NHSX reveals full details of UK Covid-19 contact-tracing strategy

National Health Service’s digital innovation unit aims to allay fears over privacy and confidentiality in forthcoming contract-tracing app

NHSX, the UK National Health Service’s digital innovation unit, has revealed fuller details of the contact-tracing app which it believes could be important in helping the country return to normality and beating the coronavirus.

The revelation comes as the UK government struggles to ramp up its Covid-19 test and tracking capability and follows an announcement in Parliament on 22 April by health minister Matt Hancock that the government would introduce large-scale contact-tracing via a smartphone app once the number of new cases of the coronavirus falls.

“The more people who sign up for this new app when it goes live, the better informed our response will be and the better we can therefore protect the NHS,” said Hancock, noting the development of a new NHS app to facilitate this. The next day, reports emerged of NHSX enlisting the services of the Royal Air Force to test the contact-tracing app at one of its bases at Leeming, North Yorkshire.

Now NHSX has revealed details of the app and the how it is developing, before a launch that it says will take place in the coming weeks.

NHSX chief executive Matthew Gould and public health doctor and programme lead Geraint Lewis both noted that, fundamentally, the app would automate the “laborious” process of contact tracing and has the goal of reducing transmission of the virus by alerting people who may have been exposed, so they can take action to protect themselves. The technology is based on research evidence developed by epidemiologists, mathematical modellers and ethicists at Oxford University’s Nuffield Departments of Medicine and Population Health.

Once installed, the app will start logging the distance between a user’s smartphone and other phones nearby that also have the app installed using Bluetooth Low Energy. The anonymous log of how close users are to others will be stored securely on the user’s phone.

If a user become unwell with symptoms of Covid-19, they can allow the app to inform the NHS which, subject to sophisticated risk analysis, will trigger an anonymous alert to those other app users with whom the user came into significant contact over the previous few days.

The app will suggest what action to take if anyone affected has been close to someone who has become symptomatic – including advising to self-isolate if necessary. The exact advice on what to do will depend on the evolving context and approach.

NHSX said the app’s functions will be based on “the science” and will be approved by the UK’s chief medical officer. It said scientists and doctors will continuously support NHSX to fine-tune the app to ensure it is as helpful as possible, both to individuals and to the NHS in managing the pandemic.

NHSX said future releases of the app will allow people to choose to provide the NHS with extra information about themselves to help identify disease hotspots and trends. To encourage such information to be provided, NHSX said users who agree to provide this extra information will play a key role in providing additional information about the spread of Covid-19 that will contribute to protecting the health of others and getting the country back to normal in a controlled way, as restrictions ease.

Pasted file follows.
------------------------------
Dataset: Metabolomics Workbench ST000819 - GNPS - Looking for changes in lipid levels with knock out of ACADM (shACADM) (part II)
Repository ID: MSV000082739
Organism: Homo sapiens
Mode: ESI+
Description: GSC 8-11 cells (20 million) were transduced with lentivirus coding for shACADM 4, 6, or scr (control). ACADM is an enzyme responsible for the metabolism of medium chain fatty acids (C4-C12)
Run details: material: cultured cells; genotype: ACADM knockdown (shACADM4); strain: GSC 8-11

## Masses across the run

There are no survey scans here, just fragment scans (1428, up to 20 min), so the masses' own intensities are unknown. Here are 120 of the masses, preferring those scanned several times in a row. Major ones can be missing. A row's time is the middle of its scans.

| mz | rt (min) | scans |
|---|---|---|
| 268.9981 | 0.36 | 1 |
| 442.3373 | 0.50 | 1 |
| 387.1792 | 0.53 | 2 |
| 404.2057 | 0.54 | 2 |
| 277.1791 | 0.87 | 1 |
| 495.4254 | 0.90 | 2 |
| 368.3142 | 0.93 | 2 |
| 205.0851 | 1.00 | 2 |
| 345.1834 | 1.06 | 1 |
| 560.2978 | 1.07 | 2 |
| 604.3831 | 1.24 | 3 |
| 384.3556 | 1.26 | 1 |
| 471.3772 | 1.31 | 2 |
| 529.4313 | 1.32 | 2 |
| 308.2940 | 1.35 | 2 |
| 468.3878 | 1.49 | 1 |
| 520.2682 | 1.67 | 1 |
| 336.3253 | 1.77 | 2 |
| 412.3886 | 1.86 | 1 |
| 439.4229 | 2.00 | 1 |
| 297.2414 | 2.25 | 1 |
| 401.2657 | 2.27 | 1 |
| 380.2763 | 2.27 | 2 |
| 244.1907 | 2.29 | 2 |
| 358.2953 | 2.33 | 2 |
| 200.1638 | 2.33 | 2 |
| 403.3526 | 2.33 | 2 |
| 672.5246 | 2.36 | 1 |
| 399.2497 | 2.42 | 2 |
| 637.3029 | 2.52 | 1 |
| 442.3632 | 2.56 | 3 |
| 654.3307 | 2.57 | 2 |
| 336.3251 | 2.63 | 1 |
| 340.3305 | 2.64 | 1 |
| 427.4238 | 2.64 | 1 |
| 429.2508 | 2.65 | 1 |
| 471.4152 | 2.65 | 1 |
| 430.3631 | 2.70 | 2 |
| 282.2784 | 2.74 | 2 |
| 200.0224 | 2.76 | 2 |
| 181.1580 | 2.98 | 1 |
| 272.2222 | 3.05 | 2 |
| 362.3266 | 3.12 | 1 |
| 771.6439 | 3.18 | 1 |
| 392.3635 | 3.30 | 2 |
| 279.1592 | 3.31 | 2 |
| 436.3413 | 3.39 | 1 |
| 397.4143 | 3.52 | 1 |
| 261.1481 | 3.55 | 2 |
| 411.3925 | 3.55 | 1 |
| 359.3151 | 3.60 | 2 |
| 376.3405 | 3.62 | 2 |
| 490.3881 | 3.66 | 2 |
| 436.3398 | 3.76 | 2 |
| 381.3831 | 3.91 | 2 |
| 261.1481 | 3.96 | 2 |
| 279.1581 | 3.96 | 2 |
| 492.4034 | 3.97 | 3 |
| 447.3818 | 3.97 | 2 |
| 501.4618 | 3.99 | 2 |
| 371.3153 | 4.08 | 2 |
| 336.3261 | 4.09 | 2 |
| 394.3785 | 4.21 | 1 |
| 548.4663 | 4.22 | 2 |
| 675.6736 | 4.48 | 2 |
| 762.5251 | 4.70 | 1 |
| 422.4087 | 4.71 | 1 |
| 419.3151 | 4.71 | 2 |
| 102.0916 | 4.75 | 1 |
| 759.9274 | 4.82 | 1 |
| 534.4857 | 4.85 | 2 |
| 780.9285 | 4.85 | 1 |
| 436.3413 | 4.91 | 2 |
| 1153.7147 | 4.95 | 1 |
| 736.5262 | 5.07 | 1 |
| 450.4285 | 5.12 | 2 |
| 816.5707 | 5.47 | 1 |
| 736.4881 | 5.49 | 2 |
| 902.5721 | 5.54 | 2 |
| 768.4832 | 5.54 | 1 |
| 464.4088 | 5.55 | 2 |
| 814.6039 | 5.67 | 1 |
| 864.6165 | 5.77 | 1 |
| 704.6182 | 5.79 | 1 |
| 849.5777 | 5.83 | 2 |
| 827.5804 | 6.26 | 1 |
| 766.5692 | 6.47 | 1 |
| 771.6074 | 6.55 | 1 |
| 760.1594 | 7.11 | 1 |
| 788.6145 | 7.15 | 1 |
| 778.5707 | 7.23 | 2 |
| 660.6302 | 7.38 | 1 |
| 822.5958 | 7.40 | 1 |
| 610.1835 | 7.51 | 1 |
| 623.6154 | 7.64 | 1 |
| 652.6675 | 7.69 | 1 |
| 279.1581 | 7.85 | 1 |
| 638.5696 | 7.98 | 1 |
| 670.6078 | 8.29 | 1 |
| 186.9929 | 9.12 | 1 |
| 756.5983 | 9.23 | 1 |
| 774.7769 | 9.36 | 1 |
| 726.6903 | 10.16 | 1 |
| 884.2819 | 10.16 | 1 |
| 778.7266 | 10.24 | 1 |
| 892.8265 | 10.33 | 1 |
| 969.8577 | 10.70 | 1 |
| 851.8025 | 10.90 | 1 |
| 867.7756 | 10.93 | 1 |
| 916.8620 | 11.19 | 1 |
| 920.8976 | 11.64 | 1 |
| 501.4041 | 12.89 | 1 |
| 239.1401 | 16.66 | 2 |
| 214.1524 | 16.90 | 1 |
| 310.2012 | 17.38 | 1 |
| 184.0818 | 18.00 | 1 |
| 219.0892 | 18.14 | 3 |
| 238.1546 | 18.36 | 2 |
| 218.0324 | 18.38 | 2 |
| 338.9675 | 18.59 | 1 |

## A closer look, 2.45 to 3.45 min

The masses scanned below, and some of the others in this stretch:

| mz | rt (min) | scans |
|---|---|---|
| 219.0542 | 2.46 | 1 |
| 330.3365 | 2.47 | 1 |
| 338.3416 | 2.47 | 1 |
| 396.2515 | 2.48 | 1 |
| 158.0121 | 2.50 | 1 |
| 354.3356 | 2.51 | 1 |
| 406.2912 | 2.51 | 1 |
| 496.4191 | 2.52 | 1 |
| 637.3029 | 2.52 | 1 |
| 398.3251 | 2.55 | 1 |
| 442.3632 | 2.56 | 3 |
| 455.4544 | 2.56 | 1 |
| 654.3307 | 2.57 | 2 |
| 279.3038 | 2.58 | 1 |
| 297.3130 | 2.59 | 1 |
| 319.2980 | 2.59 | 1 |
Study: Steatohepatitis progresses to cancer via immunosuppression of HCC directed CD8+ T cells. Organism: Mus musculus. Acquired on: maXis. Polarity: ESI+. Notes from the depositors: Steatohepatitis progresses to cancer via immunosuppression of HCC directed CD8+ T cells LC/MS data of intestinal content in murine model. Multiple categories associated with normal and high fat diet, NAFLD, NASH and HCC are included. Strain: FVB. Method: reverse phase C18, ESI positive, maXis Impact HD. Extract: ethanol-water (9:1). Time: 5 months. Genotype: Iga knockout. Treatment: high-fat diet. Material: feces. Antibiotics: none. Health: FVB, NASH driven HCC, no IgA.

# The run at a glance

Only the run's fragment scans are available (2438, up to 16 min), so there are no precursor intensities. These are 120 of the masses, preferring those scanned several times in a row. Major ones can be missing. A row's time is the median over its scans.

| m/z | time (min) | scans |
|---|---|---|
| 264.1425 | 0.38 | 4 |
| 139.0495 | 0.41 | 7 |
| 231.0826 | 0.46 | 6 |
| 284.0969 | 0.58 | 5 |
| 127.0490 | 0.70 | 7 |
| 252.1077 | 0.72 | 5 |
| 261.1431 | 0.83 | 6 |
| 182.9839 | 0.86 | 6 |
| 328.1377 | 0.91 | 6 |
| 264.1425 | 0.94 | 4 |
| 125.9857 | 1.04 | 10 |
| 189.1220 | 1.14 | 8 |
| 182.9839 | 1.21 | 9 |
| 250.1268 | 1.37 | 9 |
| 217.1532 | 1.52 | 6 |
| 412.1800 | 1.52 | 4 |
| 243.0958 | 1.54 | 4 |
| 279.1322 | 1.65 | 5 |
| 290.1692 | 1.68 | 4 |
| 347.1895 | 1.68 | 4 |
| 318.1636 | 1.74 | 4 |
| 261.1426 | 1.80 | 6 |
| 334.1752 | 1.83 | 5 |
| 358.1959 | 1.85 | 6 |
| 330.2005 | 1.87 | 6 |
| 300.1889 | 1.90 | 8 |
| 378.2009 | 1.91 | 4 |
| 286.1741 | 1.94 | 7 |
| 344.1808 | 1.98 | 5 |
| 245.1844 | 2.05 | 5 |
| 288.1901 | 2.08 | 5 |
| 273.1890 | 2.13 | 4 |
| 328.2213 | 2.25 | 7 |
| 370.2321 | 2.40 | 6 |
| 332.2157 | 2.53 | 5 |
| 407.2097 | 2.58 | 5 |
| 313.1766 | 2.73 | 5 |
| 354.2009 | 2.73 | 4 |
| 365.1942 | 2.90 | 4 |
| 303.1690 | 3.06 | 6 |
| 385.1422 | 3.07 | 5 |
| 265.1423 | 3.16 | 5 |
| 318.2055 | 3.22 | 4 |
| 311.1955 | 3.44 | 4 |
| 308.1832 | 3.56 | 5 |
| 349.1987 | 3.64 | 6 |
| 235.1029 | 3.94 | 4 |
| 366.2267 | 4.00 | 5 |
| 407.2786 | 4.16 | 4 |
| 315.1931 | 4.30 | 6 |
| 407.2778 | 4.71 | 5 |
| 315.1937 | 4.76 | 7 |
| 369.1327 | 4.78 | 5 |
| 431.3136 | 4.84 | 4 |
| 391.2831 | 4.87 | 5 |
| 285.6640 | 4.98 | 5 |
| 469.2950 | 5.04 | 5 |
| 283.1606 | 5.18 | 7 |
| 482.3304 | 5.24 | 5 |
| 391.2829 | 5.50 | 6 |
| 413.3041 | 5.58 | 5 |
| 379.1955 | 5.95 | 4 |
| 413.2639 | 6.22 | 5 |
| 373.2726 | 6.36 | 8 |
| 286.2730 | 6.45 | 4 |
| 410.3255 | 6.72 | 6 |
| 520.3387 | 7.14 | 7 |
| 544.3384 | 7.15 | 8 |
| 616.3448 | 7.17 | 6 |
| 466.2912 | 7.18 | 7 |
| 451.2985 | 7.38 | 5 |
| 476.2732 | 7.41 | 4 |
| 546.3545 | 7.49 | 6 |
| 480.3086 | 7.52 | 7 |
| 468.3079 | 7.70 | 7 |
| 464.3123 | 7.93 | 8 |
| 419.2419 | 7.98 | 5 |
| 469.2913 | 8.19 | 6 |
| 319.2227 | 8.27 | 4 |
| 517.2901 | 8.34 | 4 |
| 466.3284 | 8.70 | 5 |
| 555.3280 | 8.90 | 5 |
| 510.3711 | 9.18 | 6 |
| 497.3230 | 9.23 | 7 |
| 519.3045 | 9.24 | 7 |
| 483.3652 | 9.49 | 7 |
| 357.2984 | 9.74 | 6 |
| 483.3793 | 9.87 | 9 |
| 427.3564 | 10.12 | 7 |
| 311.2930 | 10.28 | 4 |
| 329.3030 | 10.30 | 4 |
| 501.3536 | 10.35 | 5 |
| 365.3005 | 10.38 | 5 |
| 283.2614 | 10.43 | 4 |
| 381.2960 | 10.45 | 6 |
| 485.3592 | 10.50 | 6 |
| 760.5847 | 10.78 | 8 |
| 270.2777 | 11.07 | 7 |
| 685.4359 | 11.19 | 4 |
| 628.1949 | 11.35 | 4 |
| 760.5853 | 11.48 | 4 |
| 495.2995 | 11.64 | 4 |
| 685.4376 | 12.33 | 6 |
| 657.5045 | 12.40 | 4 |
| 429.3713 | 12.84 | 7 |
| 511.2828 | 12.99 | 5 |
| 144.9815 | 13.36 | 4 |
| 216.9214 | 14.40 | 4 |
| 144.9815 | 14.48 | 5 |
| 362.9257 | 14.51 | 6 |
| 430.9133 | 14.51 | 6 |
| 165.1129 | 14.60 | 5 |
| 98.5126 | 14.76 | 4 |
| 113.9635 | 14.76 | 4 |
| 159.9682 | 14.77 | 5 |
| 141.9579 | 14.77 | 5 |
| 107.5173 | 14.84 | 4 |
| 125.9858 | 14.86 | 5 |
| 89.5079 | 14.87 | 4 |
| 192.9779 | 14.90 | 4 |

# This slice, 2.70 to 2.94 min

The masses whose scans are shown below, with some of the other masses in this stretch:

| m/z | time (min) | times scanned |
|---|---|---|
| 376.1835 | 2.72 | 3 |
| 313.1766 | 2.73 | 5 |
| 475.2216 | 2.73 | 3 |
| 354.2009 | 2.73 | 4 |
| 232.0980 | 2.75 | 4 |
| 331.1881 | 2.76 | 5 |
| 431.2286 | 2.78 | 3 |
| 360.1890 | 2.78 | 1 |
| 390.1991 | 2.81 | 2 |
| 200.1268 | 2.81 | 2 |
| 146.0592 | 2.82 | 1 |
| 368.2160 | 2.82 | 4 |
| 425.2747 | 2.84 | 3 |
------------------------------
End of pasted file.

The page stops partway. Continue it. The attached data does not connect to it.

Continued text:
One of the major issues about the app has been privacy of information – in fact, the NHS has been involved in a dispute with Apple and Google about this issue with regard to the IT companies’ own contact-tracing technology – and NHSX has accepted that the app could only make a positive contribution if installed by a large proportion of the population who trusted the app and followed the advice provided.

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NHSX gave an assurance that data on the app will only ever be used for NHS care, management, evaluation and research. It stressed that users would always be able to delete the app and all associated data whenever they wanted.

“We will always comply with the law around the use of your data, including the Data Protection Act, and will explain how we intend to use it,” NHSX said in a statement. “We will be totally open and transparent about your choices in the app and what they mean. If we make any changes to how the app works over time, we will explain in plain English why those changes were made and what they mean for you.

“Your privacy is crucial to the NHS, and sos while these are unusual times, we are acutely aware of our obligations to you. Just as the NHS strives at all times to keep your health records confidential, so it will keep the app data secure. Patient confidentiality is built into the NHS. It is one of our key values.”

This view was echoed by the UK Information Commission’s Office (ICO). “People must have trust and confidence in the way personal data is used to respond to the Covid-19 crisis,” said information commissioner Elizabeth Denham. “The ICO also recognises the vital role that data can play in tracking the pandemic and the need to act urgently. We have been working with NHSX to help them ensure a high level of transparency and governance. We will continue to offer that support during the life of the app as it is developed, rolled out and when it is no longer needed.”

NHSX said it was committed to listening to users’ ideas and concerns to ensure the app will develop and improve over time. It said it will explain to app users when and why it makes any changes. It emphasised that user-testing sat at the heart of the app’s design, its implementation and its continuous improvement.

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